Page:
In additional embodiments, channels 17 are connected to the separation channels 6 through a short and narrow channel 42 (referring to FIG. 7 c) or a pinhole 43 (referring to FIG. 7 d) to prevent analytes from bleeding into the separation channels 6. Therefore, potentials applied to reservoirs do not need to be balanced. Referenced is made to copending U.S. patent application Ser. No. 10/076,042 entitled METHOD AND APPARATUS FOR SAMPLE INJECTION ON MICROFABRICATED DEVICES, concurrently filed on Feb. 11, 2002, which is assigned to MicroChem Solutions, Inc., the assignee of the present invention, and which had been fully incorporated by reference herein. The reference patent application describe in greater detail construction of the pinhole and narrow channel for sample injection.

In the injection schemes described in FIGS. 3, 5, 6 and 7, some of the reservoirs are moving with the chip piece to accomplish sample introduction and separation. In other preferred embodiments, referring to FIG. 8, all reservoirs are arranged on the separation-channel body 40 and only the injector channels 19 are located on the moving piece 39. While the moving piece 39 is in its original position as shown in FIG. 8 a, samples are loaded in sample reservoirs 1 and a sample loading voltage is applied between sample reservoirs 1 and analyte waste reservoirs 2. Analytes are electrophoresed across channels 17, injector channels 19 and channels 16 to analyte waste reservoirs 2. Then, the moving piece 19 is shifted to sample injection and separation position as shown in FIG. 8 b. As a separation voltage is applied between cathode reservoirs 3 and anode reservoirs 4, analytes in injector channels 19 are injected into the separation channels 6 for separation. Using this injection scheme, all reservoirs remain at fixed positions during operation.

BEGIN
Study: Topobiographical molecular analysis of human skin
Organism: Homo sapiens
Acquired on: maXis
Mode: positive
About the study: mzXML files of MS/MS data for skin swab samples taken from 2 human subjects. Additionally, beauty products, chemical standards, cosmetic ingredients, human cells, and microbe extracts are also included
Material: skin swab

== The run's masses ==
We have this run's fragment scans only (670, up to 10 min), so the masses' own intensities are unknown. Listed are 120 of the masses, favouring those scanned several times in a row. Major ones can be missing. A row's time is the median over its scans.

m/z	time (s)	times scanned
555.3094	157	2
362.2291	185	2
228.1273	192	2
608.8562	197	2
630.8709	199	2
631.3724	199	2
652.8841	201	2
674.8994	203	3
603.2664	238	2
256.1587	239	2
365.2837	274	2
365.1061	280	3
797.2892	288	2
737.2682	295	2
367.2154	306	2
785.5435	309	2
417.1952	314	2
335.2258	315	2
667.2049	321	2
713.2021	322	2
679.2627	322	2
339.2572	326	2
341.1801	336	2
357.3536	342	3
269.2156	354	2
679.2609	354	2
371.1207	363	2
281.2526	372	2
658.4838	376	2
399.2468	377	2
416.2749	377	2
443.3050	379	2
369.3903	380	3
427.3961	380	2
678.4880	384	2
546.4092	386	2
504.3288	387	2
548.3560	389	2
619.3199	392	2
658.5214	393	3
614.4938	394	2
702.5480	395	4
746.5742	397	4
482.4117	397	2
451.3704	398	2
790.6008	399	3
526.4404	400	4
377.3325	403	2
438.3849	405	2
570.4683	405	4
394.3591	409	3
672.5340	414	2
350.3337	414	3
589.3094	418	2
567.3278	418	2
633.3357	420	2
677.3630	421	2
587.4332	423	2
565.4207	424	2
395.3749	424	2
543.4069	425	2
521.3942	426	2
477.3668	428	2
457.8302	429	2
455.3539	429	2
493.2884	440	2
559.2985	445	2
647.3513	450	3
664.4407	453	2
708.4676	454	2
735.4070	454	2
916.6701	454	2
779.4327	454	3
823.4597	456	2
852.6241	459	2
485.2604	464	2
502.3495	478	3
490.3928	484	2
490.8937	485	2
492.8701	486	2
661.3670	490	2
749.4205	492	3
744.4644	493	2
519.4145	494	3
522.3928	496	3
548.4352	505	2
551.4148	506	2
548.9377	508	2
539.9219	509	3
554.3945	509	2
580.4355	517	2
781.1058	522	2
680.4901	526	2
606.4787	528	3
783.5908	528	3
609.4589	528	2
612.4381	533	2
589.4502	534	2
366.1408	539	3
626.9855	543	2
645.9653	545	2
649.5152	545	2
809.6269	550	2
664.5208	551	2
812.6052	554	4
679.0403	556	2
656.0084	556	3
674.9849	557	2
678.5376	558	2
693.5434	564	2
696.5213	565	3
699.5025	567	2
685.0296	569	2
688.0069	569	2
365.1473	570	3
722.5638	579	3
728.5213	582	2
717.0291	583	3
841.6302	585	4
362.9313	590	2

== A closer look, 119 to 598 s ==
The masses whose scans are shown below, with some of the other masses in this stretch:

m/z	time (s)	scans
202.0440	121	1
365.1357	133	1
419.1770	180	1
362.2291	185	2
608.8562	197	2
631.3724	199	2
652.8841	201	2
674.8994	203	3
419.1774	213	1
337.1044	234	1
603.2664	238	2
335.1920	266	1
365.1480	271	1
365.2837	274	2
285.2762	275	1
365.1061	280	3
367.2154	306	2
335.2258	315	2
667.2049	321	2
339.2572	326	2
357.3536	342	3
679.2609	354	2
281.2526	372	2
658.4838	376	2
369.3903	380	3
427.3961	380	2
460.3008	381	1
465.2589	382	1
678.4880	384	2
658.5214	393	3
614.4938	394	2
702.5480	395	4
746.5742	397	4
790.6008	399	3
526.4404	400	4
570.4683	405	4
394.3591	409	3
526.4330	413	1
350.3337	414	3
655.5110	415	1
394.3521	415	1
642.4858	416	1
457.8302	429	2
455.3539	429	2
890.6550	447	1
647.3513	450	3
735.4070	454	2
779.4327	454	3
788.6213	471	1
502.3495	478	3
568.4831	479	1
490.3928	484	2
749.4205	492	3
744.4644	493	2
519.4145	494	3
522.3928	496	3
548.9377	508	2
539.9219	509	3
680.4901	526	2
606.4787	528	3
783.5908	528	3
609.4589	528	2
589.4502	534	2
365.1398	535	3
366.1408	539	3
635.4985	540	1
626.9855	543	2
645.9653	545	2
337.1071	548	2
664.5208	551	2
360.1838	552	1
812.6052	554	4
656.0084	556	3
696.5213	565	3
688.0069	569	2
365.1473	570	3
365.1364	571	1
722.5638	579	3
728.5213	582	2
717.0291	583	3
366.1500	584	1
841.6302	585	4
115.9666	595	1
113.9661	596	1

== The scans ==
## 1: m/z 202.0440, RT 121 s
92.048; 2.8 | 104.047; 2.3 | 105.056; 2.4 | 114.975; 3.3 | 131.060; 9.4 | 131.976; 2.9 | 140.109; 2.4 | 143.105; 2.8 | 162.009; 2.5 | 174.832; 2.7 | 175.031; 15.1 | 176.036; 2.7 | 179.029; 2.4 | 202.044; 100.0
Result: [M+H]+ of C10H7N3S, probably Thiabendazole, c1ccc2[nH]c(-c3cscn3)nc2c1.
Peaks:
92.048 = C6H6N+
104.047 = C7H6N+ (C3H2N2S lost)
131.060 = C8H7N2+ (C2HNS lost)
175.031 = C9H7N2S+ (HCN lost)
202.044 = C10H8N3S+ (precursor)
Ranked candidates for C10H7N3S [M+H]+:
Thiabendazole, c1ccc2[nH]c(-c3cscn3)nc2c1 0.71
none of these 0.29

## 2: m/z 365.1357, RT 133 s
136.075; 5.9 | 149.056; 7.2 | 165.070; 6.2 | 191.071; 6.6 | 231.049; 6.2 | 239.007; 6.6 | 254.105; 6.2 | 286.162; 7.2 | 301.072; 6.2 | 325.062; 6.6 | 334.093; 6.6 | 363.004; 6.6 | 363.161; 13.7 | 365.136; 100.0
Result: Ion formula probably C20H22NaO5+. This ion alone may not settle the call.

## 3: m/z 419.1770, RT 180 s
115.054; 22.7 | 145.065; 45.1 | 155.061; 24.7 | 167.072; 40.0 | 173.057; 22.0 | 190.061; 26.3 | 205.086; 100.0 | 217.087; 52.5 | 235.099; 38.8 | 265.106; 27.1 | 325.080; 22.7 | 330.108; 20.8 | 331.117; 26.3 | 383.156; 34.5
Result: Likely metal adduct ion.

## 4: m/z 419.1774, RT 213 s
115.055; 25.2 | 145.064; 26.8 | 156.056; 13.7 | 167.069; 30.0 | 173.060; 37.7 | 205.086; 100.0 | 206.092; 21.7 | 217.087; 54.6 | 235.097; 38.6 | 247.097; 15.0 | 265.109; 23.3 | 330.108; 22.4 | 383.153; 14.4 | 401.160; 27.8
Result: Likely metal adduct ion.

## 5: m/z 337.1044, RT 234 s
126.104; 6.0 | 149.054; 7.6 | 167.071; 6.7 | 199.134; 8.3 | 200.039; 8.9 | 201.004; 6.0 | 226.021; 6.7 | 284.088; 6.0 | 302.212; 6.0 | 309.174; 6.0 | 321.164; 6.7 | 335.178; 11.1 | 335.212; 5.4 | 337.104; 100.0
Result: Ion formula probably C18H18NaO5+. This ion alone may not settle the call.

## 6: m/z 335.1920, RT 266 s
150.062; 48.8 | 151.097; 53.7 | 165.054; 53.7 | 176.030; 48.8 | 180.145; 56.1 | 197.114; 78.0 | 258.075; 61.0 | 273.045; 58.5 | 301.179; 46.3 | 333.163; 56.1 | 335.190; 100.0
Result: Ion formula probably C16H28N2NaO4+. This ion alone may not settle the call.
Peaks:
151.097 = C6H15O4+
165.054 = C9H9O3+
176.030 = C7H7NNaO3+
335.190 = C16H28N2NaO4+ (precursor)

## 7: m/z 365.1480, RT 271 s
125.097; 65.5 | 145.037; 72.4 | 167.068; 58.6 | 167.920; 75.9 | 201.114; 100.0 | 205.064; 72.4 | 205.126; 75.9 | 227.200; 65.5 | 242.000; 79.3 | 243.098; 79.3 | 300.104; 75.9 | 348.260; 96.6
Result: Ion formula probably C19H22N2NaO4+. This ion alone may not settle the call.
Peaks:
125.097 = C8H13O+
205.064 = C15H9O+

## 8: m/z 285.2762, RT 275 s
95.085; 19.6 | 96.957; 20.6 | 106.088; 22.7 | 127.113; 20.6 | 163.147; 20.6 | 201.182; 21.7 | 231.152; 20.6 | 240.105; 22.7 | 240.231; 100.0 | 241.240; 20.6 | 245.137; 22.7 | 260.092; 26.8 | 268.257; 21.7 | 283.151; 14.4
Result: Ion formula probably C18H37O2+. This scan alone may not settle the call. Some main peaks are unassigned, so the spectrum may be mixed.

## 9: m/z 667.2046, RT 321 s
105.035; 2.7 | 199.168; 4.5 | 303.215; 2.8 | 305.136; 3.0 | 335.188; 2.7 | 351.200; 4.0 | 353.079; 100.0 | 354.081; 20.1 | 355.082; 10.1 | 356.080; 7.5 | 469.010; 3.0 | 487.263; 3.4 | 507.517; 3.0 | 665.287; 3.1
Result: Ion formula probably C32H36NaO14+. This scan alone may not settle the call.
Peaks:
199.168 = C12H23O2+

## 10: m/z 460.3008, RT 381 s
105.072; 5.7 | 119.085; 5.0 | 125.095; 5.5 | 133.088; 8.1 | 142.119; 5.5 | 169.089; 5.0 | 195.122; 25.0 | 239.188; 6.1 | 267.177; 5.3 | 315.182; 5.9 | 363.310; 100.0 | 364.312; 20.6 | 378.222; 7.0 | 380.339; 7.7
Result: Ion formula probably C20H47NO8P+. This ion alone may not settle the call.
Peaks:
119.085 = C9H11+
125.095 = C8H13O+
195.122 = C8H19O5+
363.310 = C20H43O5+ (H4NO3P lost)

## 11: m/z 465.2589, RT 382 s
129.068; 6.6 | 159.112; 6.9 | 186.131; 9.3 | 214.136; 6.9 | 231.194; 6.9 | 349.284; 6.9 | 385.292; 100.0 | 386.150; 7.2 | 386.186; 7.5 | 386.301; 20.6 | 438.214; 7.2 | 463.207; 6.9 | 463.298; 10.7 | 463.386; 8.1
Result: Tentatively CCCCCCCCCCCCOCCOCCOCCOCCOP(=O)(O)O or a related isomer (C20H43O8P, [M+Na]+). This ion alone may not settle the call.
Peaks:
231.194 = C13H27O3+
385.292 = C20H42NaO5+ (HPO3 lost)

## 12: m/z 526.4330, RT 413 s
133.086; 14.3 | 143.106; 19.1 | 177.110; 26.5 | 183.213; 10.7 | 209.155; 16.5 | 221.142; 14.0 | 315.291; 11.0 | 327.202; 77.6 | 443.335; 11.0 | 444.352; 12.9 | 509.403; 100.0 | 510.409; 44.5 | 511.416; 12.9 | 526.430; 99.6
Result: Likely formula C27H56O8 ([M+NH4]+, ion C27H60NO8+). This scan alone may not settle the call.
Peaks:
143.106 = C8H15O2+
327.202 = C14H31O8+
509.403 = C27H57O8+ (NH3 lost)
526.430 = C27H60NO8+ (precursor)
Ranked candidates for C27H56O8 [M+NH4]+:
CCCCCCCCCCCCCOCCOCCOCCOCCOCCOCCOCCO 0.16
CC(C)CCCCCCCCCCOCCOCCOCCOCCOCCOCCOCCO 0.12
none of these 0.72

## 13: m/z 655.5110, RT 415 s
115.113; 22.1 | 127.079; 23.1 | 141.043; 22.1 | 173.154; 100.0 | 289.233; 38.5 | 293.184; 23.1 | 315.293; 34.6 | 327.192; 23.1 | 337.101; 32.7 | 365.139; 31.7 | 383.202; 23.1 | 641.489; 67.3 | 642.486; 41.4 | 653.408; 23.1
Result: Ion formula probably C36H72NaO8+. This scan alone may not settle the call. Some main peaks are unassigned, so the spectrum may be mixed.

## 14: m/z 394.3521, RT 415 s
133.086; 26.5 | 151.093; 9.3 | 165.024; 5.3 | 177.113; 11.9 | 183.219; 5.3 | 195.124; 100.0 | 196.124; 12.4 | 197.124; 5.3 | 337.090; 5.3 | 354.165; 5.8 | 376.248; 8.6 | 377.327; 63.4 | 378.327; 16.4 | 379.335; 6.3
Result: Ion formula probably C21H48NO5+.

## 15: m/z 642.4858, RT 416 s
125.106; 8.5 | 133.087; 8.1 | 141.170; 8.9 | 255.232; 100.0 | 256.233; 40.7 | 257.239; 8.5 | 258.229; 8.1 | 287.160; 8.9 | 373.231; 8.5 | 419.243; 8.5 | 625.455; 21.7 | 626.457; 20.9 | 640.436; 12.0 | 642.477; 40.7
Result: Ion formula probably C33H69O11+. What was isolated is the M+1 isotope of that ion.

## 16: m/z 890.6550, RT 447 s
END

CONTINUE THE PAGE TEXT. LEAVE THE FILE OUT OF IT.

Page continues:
Injector channels 19 are preferably have smaller dimensions than other channels. No balancing of the potentials applied to all reservoirs is required for all the injection schemes disclosed in this invention.

In a further embodiment, part or all of the reservoirs can be removed from the chip. Capillary tubes are used to connect part or all of the channels to appropriate containers outside the chip. Referenced is made to the copending U.S. patent application incorporated by reference above.

FIG. 9 illustrates an injector holder that may be designed to perform automated sample introduction and separation in accordance with one embodiment of the present invention. Referring to FIG. 9 a and 9 b, the holder 20 has a step 30 on the top. The flat region of the holder is slightly smaller than the chip that comprises a separation-channel body 11, an injection bar 12 and a sample-reservoir body 13. Heating or cooling elements may be included in this holder 20 to warm or cool the chip. The chip is put on the flat region of the holder with the sample-reservoir body 13 against the step 30. Two upside-down “L-shaped” clamps 21 are screwed down to a base (not shown) to secure the chip on the holder. The holder 20 and another strip 24 are also screwed down to the base to enable a spring 26 to bias a block 25 against the separation-channel body 11 of the chip. The strength of the spring 26 controls the tightness of the separation-channel body 11, injection bar 12 and sample-reservoir body 13 being held together. On each clamp 21 there is a step-hole 27, aligned with the injection bar 12 of the chip. A plunger 22 has a small head 23 with a cross-section slightly smaller than that of the injection bar 12. Plunger 22 is pneumatically operated in the step-hole 27. When the plunger is pressurized, it pushes towards the injection bar 12 but stops as the step-surface 33 of the plunger 22 contacts the step-surface 34 of the step-hole 27. When one plunger 22 on one side injection bar 22 is pushed in, the other plunger 22 on the other side of the injection bar 22 is pushed out, and vise versa. As the injection bar is moved back and forth, sample introduction and separation are carried out.

As illustrated in FIG. 9 and FIG. 10, separation channels 6 may be brought together forming a fan shape to facilitate scanning detection of multiple channels simultaneously, and all anode reservoirs are combined into a common reservoir to facilitate separation.